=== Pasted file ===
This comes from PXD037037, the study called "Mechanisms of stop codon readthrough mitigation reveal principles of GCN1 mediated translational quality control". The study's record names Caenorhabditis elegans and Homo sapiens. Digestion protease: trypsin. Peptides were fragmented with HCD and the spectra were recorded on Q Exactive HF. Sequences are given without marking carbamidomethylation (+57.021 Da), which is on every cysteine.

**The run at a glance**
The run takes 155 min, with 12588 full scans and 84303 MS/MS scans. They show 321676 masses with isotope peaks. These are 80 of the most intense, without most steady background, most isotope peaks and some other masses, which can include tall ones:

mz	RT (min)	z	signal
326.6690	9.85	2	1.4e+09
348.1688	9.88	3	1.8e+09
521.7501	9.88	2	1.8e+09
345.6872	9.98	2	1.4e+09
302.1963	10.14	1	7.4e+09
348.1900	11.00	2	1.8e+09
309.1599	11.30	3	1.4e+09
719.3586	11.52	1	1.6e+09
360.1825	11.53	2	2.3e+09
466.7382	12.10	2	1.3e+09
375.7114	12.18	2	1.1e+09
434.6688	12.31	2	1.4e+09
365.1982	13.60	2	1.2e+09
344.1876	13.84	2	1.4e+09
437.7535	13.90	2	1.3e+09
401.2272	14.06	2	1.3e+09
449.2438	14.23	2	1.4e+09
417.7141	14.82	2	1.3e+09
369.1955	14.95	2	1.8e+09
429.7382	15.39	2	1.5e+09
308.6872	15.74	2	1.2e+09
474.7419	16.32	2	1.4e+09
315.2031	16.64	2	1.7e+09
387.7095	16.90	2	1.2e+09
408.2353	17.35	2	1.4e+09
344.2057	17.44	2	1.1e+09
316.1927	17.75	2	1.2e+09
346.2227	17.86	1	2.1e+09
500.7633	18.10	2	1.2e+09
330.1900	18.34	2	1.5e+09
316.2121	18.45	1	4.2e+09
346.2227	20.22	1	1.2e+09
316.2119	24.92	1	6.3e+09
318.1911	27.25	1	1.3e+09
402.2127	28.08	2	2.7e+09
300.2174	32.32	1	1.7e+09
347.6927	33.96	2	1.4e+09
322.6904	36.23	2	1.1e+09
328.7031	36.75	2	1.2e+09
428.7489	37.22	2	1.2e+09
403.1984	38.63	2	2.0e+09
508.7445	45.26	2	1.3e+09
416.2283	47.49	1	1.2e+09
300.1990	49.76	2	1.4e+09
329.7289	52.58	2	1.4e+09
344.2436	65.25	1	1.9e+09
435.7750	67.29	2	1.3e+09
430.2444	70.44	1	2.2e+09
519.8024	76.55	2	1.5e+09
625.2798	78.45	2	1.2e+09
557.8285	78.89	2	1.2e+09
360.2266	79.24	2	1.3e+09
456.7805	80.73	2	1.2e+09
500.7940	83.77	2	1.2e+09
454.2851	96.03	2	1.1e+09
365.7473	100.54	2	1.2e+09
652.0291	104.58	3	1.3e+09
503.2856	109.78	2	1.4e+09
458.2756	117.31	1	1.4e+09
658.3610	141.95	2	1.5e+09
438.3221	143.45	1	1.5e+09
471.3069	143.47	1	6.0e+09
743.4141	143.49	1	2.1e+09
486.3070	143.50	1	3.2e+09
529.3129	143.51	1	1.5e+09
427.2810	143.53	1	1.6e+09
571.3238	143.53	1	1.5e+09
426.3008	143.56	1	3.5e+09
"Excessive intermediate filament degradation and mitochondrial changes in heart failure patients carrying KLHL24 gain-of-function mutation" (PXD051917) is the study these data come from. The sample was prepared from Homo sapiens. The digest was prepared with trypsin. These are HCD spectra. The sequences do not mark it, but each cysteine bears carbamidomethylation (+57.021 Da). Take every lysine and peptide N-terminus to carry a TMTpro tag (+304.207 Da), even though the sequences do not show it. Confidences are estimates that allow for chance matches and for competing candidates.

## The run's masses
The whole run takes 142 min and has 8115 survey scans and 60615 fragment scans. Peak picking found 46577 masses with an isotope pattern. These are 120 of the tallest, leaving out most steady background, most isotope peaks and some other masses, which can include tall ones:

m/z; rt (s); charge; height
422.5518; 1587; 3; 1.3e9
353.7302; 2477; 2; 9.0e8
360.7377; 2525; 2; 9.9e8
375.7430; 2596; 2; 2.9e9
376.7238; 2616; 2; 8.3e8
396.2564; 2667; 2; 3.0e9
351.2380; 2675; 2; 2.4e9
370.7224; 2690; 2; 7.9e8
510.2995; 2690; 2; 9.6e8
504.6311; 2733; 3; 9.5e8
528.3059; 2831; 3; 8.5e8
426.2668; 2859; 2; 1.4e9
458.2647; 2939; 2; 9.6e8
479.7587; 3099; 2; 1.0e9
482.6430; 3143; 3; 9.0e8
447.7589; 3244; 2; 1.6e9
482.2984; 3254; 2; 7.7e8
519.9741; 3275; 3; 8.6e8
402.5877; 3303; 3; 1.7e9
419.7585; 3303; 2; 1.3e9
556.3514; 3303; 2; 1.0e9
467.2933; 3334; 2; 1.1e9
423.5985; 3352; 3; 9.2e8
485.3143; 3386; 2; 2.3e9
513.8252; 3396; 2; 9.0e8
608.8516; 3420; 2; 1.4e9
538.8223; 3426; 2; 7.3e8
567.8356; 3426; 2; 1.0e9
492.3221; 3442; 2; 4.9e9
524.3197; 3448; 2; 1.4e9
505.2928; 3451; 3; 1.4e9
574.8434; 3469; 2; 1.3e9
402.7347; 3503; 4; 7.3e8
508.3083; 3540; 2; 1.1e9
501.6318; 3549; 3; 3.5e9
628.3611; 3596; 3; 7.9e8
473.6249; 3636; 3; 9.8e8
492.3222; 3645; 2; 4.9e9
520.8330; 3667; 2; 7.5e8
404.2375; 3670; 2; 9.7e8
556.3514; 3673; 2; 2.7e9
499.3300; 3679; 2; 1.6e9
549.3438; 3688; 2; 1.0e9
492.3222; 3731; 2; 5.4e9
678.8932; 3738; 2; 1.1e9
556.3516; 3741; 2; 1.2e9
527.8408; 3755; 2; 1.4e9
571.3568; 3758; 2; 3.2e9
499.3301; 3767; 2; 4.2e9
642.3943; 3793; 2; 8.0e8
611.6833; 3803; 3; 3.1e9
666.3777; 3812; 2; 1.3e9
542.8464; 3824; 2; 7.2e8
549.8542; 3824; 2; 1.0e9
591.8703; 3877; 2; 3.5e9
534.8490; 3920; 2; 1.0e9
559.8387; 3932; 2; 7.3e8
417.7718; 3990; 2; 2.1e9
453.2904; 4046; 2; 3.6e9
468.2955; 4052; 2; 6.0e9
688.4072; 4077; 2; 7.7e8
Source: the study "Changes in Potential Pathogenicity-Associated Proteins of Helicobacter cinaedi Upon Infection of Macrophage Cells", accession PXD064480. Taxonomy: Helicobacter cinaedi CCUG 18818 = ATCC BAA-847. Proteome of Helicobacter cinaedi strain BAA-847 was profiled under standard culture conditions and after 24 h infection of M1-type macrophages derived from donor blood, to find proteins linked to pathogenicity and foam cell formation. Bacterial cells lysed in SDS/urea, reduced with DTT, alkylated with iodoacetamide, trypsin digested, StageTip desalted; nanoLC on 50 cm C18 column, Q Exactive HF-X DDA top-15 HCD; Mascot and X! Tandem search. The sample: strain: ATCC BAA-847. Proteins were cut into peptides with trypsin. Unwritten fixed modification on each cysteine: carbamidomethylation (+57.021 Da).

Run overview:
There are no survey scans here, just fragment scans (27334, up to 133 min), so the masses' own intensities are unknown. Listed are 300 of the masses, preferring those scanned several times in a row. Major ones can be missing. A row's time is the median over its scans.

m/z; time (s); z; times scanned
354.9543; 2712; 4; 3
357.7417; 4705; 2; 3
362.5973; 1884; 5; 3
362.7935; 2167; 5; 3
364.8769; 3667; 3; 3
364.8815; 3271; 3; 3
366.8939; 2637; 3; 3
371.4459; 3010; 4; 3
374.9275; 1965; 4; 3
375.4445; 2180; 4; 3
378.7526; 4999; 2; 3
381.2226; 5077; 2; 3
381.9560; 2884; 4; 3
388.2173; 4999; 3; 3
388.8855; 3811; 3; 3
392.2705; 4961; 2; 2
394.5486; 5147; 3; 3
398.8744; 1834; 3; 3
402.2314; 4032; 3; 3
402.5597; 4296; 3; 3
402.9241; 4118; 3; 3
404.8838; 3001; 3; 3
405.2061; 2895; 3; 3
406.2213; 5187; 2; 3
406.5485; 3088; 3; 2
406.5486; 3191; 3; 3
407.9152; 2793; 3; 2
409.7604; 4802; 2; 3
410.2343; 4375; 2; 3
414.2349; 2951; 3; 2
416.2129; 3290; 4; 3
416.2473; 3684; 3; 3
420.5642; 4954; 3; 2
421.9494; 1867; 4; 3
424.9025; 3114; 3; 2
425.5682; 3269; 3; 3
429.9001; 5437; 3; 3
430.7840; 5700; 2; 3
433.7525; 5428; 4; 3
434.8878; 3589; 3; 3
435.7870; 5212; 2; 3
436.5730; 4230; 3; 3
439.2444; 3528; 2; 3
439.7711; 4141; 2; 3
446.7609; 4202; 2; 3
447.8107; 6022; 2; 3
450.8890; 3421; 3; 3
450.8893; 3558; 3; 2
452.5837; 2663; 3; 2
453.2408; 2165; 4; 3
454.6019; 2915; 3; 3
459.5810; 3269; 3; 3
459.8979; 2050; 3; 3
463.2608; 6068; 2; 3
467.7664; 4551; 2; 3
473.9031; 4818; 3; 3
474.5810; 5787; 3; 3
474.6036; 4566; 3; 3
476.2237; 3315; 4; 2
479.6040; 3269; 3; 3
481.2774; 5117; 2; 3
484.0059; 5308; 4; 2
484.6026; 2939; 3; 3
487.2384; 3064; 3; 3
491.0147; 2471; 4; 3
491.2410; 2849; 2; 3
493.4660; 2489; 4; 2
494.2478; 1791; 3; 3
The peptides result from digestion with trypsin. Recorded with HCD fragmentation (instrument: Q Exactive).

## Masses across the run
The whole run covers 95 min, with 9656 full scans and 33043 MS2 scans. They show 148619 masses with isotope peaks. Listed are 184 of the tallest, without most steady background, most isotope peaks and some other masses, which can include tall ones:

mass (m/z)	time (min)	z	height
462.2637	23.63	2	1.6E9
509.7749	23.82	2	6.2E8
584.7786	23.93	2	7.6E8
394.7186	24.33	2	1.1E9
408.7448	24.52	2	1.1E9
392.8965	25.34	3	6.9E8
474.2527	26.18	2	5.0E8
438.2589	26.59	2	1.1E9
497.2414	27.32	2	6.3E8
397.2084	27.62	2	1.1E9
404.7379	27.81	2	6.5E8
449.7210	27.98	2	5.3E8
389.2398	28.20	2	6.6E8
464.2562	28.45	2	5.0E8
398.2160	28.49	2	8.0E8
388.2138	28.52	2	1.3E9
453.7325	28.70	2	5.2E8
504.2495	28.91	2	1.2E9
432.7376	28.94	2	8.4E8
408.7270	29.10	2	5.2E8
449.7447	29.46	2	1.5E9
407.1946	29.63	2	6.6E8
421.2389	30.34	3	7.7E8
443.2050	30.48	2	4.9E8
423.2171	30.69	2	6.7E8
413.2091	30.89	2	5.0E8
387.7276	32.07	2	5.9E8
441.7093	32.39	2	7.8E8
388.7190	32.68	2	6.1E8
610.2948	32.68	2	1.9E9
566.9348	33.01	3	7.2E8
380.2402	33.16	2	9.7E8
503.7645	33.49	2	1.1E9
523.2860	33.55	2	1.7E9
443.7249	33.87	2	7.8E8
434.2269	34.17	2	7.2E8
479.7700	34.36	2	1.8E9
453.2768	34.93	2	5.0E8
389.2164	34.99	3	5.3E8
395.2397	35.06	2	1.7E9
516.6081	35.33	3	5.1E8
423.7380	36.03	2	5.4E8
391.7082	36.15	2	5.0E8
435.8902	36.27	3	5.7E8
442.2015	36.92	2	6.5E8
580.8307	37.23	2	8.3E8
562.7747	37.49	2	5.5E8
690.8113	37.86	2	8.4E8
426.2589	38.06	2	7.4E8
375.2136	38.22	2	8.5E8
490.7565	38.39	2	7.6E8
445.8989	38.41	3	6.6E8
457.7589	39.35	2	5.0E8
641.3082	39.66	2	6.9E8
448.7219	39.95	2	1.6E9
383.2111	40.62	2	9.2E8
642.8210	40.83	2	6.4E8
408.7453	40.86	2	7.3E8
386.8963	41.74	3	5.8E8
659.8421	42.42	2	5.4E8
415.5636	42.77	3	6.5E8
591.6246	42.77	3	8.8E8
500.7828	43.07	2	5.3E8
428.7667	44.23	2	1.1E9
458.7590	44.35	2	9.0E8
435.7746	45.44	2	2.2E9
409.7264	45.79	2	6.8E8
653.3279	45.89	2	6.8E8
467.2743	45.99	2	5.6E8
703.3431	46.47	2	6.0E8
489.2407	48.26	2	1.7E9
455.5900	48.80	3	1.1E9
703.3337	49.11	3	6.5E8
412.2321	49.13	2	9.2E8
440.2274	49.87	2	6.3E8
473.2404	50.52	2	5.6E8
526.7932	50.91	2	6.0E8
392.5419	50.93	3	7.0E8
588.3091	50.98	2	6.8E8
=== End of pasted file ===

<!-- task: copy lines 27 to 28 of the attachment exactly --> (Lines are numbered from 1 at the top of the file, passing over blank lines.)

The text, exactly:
315.2031	16.64	2	1.7e+09
387.7095	16.90	2	1.2e+09